Reginald Fuller, the late, great Biblcial scholar, says that one can’t preach the Liturgy of the Palms on Palm Sunday and must, instead, preach the Passion.
“Jesus’ entry into Jerusalem, while doubtless the major theme of this Sunday in popular estimation, is both historically and liturgically merely a subsidiary theme, serving only as a prelude to the passion. Any homily dealing with the entry into Jerusalem should make this clear.” – read the rest here.
And with all due respect, I can’t help but disagree. The Passion Narrative has it’s rightful place across Maundy Thursday and Good Friday, but we don’t get there without the “triumphal entry” into Jerusalem. Jesus doesn’t end up on a cross without shouts of “Hosanna!”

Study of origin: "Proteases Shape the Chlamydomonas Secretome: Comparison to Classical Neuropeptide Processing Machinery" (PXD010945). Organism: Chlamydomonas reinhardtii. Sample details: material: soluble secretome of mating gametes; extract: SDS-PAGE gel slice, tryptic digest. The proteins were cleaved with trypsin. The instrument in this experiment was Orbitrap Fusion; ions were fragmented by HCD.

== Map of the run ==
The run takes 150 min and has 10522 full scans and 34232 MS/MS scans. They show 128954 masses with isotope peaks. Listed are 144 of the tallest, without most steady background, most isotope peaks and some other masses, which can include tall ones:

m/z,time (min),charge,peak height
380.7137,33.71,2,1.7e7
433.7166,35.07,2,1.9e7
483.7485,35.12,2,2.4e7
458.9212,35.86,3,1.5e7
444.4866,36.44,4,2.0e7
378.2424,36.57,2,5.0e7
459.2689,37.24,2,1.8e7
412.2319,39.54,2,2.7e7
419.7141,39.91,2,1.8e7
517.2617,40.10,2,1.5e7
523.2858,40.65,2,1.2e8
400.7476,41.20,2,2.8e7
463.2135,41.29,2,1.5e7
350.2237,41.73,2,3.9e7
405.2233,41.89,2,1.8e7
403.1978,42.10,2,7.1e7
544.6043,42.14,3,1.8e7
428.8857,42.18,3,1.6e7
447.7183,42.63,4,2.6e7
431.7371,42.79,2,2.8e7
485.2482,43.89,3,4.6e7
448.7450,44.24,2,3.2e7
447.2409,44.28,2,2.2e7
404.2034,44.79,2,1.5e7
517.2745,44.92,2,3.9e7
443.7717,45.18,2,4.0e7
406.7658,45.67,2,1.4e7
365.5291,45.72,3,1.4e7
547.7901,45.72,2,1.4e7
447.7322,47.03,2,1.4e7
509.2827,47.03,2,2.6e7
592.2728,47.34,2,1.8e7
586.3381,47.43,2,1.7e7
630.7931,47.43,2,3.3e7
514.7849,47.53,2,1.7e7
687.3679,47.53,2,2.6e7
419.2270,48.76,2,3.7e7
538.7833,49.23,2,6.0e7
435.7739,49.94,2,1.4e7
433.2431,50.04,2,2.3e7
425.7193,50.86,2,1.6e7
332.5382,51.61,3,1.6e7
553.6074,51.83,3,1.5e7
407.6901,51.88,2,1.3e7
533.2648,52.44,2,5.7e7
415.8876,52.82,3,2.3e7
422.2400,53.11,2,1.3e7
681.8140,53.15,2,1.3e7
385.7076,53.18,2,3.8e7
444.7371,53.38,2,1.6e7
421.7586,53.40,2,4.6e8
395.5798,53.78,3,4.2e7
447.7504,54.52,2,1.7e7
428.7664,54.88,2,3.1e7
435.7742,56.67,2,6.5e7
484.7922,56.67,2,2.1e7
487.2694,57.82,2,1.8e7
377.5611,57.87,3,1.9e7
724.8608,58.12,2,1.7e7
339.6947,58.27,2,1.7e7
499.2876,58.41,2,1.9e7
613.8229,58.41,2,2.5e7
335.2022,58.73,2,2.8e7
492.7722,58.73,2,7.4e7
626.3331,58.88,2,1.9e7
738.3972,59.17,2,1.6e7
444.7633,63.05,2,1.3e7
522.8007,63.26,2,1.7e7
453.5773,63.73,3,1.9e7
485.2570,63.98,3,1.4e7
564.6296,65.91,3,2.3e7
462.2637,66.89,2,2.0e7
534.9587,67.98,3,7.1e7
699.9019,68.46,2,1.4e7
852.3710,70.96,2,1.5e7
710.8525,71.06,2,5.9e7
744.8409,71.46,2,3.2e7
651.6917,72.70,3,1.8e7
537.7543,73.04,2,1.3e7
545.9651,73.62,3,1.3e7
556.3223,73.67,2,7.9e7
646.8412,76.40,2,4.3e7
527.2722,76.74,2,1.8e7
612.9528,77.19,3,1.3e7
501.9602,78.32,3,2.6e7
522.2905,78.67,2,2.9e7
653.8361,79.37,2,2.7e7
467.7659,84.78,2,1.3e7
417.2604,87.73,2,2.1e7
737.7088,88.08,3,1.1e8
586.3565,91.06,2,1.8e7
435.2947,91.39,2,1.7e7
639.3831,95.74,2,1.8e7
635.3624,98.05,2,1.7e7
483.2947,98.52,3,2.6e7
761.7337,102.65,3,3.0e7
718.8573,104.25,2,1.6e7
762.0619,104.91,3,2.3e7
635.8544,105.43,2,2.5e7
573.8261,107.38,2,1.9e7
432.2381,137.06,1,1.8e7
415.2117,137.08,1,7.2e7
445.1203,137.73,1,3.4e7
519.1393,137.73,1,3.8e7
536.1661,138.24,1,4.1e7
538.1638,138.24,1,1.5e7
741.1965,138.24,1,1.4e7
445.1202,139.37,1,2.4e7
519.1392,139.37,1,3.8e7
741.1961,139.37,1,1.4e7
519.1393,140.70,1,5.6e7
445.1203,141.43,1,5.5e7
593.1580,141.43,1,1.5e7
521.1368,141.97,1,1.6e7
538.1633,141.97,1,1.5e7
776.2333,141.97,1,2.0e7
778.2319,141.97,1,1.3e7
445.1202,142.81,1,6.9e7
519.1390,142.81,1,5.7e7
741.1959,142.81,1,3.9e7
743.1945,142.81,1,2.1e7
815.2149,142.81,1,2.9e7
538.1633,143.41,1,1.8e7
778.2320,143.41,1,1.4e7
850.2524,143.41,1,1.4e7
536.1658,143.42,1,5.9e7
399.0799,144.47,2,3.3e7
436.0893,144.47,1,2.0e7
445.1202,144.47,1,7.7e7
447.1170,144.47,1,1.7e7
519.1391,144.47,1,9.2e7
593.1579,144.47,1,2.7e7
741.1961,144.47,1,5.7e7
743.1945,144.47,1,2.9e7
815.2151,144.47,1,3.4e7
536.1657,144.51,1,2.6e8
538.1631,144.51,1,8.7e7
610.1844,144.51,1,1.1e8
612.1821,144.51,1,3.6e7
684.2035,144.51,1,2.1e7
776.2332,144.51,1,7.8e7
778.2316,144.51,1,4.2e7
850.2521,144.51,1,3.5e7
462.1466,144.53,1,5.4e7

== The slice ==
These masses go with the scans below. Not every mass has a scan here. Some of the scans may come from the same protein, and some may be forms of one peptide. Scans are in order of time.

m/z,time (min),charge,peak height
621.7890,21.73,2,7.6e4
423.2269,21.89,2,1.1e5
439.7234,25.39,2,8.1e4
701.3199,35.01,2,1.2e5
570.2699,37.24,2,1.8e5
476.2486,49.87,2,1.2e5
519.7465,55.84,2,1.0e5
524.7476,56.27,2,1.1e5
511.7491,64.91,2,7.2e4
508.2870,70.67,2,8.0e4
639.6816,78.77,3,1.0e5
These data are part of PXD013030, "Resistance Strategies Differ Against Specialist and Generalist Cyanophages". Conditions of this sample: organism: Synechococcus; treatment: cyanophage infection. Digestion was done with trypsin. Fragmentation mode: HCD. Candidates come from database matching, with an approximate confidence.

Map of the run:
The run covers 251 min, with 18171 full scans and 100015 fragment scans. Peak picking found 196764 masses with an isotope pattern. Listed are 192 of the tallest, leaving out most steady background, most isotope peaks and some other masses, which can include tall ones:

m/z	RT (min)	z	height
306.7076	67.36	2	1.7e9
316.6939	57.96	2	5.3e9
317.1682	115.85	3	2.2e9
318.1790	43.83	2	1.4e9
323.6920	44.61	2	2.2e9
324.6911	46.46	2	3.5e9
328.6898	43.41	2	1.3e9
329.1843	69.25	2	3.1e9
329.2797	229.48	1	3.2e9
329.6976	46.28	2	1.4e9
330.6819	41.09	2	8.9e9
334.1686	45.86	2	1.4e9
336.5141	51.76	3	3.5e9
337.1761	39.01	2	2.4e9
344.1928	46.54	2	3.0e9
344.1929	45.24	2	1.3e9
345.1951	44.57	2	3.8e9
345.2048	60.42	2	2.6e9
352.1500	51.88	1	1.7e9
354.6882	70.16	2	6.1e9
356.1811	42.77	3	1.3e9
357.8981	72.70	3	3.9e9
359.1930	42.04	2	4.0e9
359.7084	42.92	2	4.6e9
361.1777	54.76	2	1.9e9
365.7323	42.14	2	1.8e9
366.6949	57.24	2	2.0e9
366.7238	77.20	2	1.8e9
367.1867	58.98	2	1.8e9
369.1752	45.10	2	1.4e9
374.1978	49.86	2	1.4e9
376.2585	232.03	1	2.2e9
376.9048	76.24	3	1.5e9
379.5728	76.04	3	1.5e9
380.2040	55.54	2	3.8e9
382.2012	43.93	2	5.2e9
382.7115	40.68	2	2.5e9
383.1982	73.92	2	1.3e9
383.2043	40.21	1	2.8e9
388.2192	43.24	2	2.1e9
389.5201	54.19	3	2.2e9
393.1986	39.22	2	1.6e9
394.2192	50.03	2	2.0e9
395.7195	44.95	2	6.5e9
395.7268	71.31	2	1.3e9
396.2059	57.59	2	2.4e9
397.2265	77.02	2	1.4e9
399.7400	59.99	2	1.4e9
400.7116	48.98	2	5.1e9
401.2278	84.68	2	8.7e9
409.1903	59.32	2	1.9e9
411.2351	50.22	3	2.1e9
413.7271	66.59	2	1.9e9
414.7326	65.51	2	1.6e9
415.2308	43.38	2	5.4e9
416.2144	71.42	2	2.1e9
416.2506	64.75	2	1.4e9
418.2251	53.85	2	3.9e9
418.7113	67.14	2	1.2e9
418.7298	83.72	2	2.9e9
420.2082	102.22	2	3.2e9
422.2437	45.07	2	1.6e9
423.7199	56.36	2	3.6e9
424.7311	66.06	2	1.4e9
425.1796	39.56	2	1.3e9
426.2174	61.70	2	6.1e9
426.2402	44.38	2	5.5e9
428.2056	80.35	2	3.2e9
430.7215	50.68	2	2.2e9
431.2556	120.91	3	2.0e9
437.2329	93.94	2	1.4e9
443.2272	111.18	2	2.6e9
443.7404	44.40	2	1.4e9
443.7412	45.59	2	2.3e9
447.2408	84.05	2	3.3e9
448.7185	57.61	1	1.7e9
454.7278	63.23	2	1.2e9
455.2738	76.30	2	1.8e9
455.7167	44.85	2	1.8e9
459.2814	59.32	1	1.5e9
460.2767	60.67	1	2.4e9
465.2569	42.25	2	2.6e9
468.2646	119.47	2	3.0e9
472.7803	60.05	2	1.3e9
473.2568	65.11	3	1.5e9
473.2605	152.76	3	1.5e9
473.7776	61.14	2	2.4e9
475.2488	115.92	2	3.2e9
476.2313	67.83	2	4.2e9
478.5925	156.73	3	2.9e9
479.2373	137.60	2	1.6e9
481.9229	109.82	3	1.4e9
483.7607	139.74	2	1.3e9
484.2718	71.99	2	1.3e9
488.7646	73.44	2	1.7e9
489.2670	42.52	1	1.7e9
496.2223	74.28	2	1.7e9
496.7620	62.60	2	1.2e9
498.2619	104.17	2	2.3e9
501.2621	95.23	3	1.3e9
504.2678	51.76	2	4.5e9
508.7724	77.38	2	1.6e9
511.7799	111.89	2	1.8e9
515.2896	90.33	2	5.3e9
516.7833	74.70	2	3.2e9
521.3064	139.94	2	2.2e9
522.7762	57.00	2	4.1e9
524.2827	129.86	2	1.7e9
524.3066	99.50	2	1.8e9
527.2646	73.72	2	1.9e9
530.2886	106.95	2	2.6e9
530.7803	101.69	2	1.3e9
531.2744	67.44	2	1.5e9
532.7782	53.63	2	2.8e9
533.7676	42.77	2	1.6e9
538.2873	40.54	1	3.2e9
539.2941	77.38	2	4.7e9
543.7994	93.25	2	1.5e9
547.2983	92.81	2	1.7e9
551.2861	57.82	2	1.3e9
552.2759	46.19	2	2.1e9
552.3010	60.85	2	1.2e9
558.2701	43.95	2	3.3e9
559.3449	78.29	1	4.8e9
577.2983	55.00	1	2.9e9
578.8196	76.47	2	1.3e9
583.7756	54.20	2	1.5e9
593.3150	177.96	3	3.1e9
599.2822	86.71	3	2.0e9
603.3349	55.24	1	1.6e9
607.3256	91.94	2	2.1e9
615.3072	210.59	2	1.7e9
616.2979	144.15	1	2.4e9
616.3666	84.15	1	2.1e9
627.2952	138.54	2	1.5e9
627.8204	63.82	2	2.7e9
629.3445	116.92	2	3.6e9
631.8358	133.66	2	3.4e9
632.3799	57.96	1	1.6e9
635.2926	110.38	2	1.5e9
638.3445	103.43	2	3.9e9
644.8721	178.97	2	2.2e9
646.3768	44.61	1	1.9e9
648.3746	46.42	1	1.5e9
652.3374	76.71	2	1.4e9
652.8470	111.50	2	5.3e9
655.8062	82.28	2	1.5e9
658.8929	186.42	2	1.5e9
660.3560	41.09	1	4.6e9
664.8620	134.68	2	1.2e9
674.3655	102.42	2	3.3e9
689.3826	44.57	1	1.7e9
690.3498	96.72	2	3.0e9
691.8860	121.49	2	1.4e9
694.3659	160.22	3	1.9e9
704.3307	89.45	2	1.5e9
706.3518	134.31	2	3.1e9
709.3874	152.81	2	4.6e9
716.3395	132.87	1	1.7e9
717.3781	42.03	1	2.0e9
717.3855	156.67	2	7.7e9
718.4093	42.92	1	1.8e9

I’ve noted before how disfunctional I find the Palm Sunday service. I know the tradition is there to read the Passion, but I know the tradition is there to tell the story of Jesus’ entrance to the place where he would ultimately die. I think both stories are worth telling, and they need not, and really should not, be crammed together as if we don’t have time to really care about either one.
The onset of Holy Week is not about rushing to Easter with its egg hunts, baskets, crawfish boils, and oodles of peanut butter candies. It is about taking our time; walking with Jesus in his last week and ultimately seeing the depth of God’s love on Good Friday. We’ll get there eventually, but until then, let’s be present as our Lord rides into Jerusalem on a donkey.